Thank you for your support.
BREAKFAST WITH SANTA!
SAVE THE DATE: SUNDAY DECEMBER 7TH AT 10:00 AM
Tickets go on sale following 9 am liturgy on Sunday November 9th. Adults $15, children $5.
Breakfast with Santa raffle tickets will  be sold after both masses as well. Raffle tickets are $1 and will help offset the cost of this wonderful event. Need not be present to win.
 
 
 
 
 
 

Friday, October 17, 2014

October 18 bulletin


ST. RAYMOND’S FEAST CELEBRATION

 

SATURDAY, NOVEMBER 15:          COCKTAILS 6:00 PM
                                                                     DINNER: 7:00 PM
                                                                     MUSIC & DANCING: 8:30-11:00 PM
                                                                    OPEN BAR!!!

SUNDAY, NOVEMBER 16:                PONTIFICAL LITURGY: 10:00 AM
COMPLIMENTARY BRUNCH  AT THE CEDARS

Saturday evening tickets: $40 per adult and $20 for children 12 & under.

To purchase tickets or reserve your table (tables of 10) you may contact: Mary Cohen Ehlen and John LeCuyer at 636-394-9944 or straymonds@yahoo.com.

NOTE: We are coming to celebrate as the family of St. Raymond’s with one Liturgy at 

10:00 AM (no 9 am and 11 am Liturgy on Sunday November 16th.)

 

No tickets will be sold after November 9th!

Please make your reservations as soon as possible, as time is running out

 

St. Rafqa Biography

Rafqa was born in Himlaya, one of the villages of Northern Metn (Lebanon), on June 29, 1832. She was the only child of Mourad Saber el-Choboq el Rayess and Rafqa Gemayel. On July 7, 1832 she was baptized and named Boutroussieh. Her parents taught her the love of God and the practice of daily prayer. At age seven, she suffered her first great loss with the death of her mother. In 1843, her father experienced financial difficulties and sent her into service for four years in the home of Assaad Badawi. Rafqa grew into a beautiful, pleasant, humorous young woman, pure and tender with a serene voice. In 1841, she returned home to find that her father had remarried. His new wife wanted Rafqa to marry her brother. Conflict developed when her aunt sought to arrange a marriage between her son and Rafqa.

At this time, Rafqa felt drawn to the religious life. She asked God to help her achieve her desire and set off for the convent of Our Lady of Deliverance in Bikfaya, accompanied by two girls whom she met along the road. When she entered the convent church, she felt deep joy and happiness. One look at the icon of Our Lady of Deliverance, and she heard God's voice confirming her desire to enter religious life.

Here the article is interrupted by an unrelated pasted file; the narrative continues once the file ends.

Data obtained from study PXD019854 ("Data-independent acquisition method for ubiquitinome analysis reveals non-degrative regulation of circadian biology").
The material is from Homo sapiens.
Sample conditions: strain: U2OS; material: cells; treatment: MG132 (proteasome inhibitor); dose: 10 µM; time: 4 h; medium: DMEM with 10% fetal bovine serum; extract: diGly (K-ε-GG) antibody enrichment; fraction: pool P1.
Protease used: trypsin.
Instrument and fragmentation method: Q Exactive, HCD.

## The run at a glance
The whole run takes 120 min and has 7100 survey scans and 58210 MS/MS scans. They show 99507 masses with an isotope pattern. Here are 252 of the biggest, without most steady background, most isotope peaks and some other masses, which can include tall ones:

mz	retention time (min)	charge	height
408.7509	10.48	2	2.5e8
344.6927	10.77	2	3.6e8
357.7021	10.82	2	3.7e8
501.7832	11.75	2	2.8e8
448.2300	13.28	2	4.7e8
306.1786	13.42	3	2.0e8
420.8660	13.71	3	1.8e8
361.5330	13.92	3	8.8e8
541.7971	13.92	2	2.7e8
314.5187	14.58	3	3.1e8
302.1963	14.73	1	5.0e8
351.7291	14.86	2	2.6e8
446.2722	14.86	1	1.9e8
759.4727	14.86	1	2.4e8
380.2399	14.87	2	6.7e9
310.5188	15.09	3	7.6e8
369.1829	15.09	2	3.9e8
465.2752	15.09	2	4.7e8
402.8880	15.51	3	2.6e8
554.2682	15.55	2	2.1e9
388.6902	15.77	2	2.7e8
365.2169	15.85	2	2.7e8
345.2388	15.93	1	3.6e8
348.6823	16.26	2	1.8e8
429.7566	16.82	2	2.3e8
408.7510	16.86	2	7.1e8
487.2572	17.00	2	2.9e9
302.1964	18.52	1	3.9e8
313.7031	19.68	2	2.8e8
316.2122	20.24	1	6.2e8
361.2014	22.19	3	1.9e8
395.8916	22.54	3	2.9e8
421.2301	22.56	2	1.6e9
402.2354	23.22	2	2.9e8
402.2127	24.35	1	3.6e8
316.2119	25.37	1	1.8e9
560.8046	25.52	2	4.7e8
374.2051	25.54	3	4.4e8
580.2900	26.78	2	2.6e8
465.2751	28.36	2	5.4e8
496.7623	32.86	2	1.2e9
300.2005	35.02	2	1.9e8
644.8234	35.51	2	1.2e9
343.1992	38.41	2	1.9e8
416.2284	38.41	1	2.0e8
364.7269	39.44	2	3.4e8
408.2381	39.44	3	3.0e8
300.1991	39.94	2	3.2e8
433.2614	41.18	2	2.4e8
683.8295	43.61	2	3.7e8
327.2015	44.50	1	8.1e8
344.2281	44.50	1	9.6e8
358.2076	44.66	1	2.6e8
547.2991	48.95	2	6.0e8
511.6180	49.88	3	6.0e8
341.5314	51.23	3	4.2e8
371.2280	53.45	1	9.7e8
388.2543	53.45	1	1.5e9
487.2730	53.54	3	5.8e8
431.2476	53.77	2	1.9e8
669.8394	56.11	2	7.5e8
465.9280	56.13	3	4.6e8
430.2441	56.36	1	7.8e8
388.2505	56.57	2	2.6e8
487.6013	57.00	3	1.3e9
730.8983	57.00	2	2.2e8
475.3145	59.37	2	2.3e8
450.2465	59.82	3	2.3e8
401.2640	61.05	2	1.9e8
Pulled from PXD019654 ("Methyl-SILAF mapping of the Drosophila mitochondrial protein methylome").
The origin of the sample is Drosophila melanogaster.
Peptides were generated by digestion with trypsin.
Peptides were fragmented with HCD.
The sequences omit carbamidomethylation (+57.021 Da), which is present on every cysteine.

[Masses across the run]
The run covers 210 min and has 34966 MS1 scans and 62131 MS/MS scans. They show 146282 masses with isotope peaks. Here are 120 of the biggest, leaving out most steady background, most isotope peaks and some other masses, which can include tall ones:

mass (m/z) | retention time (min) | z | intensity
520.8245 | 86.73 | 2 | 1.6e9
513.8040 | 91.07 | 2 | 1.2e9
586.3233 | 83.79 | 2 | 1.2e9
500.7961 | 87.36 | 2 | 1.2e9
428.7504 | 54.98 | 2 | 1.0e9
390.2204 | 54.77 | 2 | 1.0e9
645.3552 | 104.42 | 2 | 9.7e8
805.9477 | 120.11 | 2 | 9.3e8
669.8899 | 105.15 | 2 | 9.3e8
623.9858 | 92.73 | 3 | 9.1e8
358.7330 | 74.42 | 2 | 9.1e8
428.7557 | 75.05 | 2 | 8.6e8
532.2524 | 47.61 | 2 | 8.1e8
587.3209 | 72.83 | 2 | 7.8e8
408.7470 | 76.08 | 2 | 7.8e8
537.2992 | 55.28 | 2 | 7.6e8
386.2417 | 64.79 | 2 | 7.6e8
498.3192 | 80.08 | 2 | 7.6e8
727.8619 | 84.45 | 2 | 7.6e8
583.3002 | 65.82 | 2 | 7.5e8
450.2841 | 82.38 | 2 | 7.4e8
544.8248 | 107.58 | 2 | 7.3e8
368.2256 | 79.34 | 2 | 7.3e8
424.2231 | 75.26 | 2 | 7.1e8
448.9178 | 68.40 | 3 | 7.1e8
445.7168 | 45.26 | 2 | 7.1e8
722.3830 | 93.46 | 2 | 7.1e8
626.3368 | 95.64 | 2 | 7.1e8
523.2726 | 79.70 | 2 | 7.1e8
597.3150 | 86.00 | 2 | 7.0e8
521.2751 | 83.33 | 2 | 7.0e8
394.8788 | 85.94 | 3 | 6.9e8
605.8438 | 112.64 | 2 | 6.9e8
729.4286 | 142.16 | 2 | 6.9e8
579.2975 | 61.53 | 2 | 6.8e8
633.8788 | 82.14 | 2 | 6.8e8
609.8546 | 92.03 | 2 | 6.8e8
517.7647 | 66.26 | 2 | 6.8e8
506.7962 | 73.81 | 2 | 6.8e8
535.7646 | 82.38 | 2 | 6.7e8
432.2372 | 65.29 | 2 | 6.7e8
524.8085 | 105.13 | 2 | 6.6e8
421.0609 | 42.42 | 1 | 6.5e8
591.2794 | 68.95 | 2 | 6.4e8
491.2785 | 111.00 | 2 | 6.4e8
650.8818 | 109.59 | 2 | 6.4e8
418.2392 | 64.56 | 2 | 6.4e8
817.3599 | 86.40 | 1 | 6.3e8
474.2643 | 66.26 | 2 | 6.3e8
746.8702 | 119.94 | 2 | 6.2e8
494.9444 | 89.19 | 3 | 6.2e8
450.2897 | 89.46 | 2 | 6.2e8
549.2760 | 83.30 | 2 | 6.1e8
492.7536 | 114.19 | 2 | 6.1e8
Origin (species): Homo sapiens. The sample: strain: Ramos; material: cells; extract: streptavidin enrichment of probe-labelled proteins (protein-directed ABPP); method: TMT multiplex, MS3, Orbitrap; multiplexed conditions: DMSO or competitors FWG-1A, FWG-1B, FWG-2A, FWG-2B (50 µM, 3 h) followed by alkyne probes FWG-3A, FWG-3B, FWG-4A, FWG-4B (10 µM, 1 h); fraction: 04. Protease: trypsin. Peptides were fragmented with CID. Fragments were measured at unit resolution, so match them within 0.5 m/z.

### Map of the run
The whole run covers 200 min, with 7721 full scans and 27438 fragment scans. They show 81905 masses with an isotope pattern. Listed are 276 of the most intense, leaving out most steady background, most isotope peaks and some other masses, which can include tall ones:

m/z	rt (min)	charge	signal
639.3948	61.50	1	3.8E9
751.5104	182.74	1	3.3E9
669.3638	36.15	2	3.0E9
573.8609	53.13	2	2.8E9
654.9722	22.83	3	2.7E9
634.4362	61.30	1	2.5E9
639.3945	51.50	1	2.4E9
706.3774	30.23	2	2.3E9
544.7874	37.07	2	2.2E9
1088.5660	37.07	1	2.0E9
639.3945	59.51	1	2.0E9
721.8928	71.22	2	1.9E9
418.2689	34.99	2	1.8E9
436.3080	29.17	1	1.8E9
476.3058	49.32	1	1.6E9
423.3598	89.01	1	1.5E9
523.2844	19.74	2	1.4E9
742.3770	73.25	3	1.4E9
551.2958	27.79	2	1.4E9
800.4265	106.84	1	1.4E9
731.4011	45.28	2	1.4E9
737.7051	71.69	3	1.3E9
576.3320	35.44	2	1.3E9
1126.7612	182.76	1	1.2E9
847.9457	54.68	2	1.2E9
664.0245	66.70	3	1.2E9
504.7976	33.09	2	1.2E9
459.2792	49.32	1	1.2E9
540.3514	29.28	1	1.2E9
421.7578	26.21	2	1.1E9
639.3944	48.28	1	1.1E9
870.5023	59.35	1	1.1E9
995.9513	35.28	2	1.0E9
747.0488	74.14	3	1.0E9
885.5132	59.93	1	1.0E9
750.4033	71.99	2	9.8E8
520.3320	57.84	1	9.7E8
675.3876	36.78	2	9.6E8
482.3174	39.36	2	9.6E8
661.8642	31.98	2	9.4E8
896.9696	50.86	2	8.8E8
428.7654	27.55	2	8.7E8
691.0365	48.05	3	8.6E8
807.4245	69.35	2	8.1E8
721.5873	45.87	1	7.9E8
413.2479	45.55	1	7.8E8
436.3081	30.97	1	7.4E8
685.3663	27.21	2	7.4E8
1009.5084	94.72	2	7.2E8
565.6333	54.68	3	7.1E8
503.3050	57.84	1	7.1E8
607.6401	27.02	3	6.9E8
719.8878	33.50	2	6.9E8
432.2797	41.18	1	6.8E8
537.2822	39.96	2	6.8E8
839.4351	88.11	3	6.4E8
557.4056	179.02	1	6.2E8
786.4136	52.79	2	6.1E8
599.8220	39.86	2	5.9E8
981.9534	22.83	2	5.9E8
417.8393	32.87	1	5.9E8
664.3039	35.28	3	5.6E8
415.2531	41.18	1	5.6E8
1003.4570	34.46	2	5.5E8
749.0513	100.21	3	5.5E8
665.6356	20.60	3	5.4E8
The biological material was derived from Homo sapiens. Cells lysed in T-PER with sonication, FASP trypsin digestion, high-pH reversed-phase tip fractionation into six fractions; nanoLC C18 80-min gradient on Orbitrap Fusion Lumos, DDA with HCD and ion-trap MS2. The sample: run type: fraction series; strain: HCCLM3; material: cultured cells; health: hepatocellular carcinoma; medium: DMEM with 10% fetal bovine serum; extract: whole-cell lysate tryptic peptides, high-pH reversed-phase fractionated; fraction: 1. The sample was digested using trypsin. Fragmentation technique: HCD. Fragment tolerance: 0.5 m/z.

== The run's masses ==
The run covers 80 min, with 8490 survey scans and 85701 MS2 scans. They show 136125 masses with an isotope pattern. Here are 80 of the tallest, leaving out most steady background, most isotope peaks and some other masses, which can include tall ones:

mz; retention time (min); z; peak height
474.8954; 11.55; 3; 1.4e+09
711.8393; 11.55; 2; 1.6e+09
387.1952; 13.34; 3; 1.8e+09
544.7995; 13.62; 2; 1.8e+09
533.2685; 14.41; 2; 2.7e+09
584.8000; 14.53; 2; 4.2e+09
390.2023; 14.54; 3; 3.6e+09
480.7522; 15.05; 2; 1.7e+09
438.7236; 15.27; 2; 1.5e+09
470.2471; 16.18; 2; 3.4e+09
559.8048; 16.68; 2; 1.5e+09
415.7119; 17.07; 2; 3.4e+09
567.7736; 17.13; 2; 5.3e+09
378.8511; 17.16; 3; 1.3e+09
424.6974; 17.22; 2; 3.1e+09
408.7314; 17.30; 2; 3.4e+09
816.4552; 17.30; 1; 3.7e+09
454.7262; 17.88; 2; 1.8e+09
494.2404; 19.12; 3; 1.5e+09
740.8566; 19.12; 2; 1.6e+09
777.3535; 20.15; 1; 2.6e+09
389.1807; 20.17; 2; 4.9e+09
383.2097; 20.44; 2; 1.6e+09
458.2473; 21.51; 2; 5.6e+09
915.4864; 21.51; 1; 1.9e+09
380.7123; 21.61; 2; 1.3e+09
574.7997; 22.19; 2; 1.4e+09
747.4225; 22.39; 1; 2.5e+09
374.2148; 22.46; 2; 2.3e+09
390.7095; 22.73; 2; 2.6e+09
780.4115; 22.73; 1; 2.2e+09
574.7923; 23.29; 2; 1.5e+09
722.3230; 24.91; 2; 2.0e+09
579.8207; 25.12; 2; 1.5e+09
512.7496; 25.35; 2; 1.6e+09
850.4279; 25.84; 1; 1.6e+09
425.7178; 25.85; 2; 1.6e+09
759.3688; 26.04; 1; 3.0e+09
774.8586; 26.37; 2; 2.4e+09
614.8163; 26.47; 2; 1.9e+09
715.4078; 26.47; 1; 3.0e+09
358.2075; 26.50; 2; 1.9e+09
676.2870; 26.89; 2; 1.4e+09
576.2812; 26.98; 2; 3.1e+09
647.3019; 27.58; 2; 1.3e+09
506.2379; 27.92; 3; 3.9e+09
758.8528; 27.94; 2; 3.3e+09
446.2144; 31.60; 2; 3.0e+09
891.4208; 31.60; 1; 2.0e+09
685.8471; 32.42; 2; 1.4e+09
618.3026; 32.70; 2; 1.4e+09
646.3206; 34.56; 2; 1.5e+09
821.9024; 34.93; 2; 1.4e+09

Following a year of postulancy, Rafqa received the habit of her congregation on the feast of St. Joseph, March 19, 1861. A year later, she pronounced her first vows. The new nun, along with sister Mary Gemayel, was assigned to work in the Jesuit-run seminary in Ghazir. Among the seminarians were Elias Houwayek and Boutros el-Zoghbi, later to become Partriarch and Archbishop, respectively. Rafqa was in charge of kitchen service. In her free time she studied Arabic, calligraphy and mathematics and also helped to educate girls aspiring to join her congregation. In 1860 Rafqa was sent to Deir el-Kamar to teach catechism. There she witnessed the bloody clashes that occurred in Lebanon during this period. On one occasion, she risked her own life by hiding a child under her robe and saving him from death.

After a year in Deir el-Kamar, Rafqa returned to Ghazir. In 1862, she was sent to teach in a school of her order in Byblos. One year later, she was transferred to Maad village. There, with another nun, she spent seven years establishing a new school for girls, made possible through the generosity of Antoun Issa.

While living in Maad, and following a crisis in her congregation, Rafqa sought divine guidance. Entering at St. George's Church, she prayed for help. Once again, she heard the Lord's voice confirming her call to religious life. Soon after, she dreamt that St. George, St. Simon and St. Anthony the Great, the father of monasticism, were telling her to enter the Lebanese Maronite Order.

Her trip from Maad to the Maronite Monastery of St. Simon el-Qarn in Aito was facilitated by the generosity of Mr. Antoun ISSA. She was immediately admitted to the Order, receiving the habit on July 12, 1871 and pronouncing her vows on August 25, 1872. She received the name, sister Rafqa, after her mother.

She was to spend the next 26 years in the monastery of St. Simon. In her observation of the rule, her devotion to prayer and silence, in her life of sacrifice and austerity, she was a role model to the other nuns. On the first Sunday of October 1885, she entered the monastery church and began to pray, asking Jesus to permit her to experience some of the suffering He endured during His passion. Her prayer was immediately answered. Unbearable pains began in her head and moved to her eyes.